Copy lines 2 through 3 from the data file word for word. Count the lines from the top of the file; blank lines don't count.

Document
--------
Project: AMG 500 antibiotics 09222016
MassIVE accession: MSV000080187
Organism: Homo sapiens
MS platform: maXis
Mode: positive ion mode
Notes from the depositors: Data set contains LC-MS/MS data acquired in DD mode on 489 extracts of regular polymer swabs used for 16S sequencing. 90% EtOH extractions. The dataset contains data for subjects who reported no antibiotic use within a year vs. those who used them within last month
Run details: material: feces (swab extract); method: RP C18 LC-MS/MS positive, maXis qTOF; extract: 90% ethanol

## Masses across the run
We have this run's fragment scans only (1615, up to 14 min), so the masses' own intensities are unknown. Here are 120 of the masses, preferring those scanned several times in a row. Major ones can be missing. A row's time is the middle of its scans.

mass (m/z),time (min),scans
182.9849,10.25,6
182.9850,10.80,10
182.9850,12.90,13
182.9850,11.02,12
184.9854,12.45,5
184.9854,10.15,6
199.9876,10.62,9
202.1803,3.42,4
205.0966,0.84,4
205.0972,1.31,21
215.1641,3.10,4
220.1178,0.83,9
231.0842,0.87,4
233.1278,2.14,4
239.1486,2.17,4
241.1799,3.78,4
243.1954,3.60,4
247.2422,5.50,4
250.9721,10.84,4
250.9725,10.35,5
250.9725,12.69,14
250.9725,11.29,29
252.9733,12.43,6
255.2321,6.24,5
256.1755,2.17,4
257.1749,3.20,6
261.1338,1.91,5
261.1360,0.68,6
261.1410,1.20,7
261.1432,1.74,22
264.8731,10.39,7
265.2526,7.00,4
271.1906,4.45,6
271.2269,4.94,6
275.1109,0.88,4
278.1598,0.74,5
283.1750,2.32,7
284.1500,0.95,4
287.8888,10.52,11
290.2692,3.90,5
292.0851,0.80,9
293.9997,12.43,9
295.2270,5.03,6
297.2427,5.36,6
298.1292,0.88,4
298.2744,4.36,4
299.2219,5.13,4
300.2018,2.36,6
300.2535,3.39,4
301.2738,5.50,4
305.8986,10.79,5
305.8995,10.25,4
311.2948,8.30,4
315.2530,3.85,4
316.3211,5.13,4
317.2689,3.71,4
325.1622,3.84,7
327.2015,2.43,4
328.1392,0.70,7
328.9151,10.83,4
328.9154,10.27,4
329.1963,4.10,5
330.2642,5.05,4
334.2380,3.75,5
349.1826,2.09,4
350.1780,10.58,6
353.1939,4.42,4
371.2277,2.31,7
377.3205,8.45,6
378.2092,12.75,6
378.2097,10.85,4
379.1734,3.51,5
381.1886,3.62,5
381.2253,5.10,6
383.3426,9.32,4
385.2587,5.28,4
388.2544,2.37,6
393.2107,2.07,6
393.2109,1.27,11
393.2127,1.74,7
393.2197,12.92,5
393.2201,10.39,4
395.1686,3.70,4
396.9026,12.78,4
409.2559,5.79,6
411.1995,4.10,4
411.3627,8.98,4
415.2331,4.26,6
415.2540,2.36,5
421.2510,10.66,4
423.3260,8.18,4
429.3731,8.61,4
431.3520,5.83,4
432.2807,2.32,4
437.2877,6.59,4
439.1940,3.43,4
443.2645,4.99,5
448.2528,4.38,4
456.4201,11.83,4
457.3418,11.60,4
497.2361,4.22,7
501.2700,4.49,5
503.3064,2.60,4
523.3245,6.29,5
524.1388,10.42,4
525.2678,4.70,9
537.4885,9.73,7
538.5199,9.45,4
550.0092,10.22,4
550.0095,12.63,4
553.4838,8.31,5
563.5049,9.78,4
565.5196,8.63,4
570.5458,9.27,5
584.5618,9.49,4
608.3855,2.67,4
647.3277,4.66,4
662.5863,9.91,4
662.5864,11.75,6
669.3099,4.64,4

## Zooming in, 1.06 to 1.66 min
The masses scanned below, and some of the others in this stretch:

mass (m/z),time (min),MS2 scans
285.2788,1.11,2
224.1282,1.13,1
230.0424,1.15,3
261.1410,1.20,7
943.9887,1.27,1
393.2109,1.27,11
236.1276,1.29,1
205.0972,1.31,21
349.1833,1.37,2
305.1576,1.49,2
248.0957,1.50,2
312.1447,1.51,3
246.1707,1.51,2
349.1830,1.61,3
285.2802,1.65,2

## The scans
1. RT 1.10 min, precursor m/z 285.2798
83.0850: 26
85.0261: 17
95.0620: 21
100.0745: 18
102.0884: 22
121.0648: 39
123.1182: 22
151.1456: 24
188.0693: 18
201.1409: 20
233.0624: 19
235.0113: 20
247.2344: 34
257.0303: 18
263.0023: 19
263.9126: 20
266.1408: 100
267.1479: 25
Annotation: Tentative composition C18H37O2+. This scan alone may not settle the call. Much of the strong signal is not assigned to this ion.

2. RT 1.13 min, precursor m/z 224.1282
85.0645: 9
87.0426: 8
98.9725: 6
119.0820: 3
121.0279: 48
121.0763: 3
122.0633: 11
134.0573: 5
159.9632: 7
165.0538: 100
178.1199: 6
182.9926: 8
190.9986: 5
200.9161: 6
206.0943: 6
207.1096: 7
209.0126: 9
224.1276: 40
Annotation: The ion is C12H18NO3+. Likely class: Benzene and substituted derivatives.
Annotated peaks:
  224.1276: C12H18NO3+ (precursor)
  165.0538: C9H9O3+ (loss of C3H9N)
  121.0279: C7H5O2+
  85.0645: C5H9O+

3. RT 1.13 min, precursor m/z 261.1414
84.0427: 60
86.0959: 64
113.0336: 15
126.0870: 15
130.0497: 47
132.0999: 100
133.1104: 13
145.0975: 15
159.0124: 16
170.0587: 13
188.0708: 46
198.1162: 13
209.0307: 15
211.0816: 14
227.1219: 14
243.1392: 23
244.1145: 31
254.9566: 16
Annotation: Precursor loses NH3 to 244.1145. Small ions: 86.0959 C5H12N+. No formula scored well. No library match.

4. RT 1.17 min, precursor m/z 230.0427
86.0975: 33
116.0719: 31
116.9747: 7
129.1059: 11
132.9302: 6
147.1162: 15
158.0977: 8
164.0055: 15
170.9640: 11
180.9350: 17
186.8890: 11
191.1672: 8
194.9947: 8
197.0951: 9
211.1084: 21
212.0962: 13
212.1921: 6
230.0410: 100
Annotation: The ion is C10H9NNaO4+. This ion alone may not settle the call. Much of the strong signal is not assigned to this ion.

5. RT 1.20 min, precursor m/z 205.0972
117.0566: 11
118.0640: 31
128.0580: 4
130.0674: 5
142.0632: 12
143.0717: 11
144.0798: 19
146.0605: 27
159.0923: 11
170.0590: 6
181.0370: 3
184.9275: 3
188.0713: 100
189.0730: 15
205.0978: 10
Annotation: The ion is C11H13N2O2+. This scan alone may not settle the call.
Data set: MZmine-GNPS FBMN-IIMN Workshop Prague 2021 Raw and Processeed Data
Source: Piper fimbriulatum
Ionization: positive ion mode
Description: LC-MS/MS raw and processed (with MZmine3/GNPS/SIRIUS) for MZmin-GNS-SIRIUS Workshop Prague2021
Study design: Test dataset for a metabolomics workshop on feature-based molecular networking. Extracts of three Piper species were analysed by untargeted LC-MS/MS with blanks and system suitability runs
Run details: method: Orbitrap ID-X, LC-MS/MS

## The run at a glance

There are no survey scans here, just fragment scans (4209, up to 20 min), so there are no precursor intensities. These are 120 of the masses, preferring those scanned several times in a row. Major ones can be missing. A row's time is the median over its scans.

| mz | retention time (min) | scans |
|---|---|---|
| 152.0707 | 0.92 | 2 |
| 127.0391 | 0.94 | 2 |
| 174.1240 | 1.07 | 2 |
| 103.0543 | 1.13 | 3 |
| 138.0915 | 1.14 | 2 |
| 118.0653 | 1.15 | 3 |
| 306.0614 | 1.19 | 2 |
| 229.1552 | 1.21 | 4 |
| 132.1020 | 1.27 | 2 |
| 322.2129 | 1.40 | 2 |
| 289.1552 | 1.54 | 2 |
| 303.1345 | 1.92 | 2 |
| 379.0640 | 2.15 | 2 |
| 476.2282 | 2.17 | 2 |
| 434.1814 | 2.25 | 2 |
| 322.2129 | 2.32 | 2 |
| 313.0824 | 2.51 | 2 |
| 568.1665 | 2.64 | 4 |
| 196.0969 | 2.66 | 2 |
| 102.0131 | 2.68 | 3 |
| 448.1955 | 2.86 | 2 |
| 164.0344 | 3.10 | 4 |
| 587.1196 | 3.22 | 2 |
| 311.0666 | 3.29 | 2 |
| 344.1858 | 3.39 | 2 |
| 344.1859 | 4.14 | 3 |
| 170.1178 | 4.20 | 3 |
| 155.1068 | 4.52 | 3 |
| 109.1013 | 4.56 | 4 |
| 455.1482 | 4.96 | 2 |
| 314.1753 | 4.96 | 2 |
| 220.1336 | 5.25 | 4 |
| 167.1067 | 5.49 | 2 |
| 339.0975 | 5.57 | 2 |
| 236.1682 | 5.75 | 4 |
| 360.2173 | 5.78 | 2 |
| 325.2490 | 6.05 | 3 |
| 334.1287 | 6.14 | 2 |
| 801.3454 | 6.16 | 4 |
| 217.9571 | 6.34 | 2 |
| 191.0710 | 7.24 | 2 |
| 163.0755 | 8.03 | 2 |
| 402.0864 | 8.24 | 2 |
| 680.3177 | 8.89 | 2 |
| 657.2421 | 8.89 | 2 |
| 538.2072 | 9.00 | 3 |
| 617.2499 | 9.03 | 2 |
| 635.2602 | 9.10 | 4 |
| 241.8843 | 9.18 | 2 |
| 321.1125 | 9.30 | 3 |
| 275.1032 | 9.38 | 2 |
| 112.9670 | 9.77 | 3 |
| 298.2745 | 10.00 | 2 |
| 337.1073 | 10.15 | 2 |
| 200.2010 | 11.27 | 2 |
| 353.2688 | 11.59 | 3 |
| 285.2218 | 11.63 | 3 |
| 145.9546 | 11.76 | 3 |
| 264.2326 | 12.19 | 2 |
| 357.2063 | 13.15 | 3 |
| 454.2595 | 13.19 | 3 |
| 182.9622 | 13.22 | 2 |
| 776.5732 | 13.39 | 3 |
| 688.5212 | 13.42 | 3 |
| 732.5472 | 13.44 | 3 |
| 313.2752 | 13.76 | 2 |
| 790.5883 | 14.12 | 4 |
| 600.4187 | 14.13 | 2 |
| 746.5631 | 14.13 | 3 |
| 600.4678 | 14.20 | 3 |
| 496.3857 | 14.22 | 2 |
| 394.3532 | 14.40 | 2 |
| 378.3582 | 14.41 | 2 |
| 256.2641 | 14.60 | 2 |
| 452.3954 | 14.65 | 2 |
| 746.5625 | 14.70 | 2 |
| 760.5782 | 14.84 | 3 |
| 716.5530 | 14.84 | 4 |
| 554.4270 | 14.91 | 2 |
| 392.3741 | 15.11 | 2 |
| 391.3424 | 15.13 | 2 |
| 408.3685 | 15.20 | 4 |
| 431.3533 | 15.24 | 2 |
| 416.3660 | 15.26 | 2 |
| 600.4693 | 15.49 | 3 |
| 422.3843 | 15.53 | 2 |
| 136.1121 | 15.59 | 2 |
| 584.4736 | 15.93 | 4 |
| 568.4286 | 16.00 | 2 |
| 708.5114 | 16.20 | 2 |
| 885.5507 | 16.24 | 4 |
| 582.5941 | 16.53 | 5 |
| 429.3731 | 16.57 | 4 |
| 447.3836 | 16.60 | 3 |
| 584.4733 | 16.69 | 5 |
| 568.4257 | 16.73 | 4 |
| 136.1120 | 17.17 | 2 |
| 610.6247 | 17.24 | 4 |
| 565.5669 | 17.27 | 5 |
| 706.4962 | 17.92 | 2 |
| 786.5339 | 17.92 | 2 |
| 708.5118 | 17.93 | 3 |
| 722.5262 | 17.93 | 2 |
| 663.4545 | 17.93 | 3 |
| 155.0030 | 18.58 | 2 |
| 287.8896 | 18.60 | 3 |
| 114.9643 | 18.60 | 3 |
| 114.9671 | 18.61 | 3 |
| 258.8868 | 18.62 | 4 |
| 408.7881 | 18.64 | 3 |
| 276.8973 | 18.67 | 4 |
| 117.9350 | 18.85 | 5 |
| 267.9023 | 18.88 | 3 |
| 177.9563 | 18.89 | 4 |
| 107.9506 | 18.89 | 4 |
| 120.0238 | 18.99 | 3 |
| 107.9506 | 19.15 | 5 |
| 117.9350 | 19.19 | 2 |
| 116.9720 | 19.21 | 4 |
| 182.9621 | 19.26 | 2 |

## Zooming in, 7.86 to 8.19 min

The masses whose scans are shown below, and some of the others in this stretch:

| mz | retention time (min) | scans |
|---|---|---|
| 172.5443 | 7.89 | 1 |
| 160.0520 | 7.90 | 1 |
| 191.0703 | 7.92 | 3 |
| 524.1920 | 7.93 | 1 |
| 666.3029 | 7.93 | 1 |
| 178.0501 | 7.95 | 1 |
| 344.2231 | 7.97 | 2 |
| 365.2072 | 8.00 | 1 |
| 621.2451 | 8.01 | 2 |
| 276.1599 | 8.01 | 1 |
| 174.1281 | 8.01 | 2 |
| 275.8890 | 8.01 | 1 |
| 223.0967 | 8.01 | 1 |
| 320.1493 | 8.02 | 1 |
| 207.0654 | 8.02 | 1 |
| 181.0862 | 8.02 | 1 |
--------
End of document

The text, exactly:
MassIVE accession: MSV000080187
Organism: Homo sapiens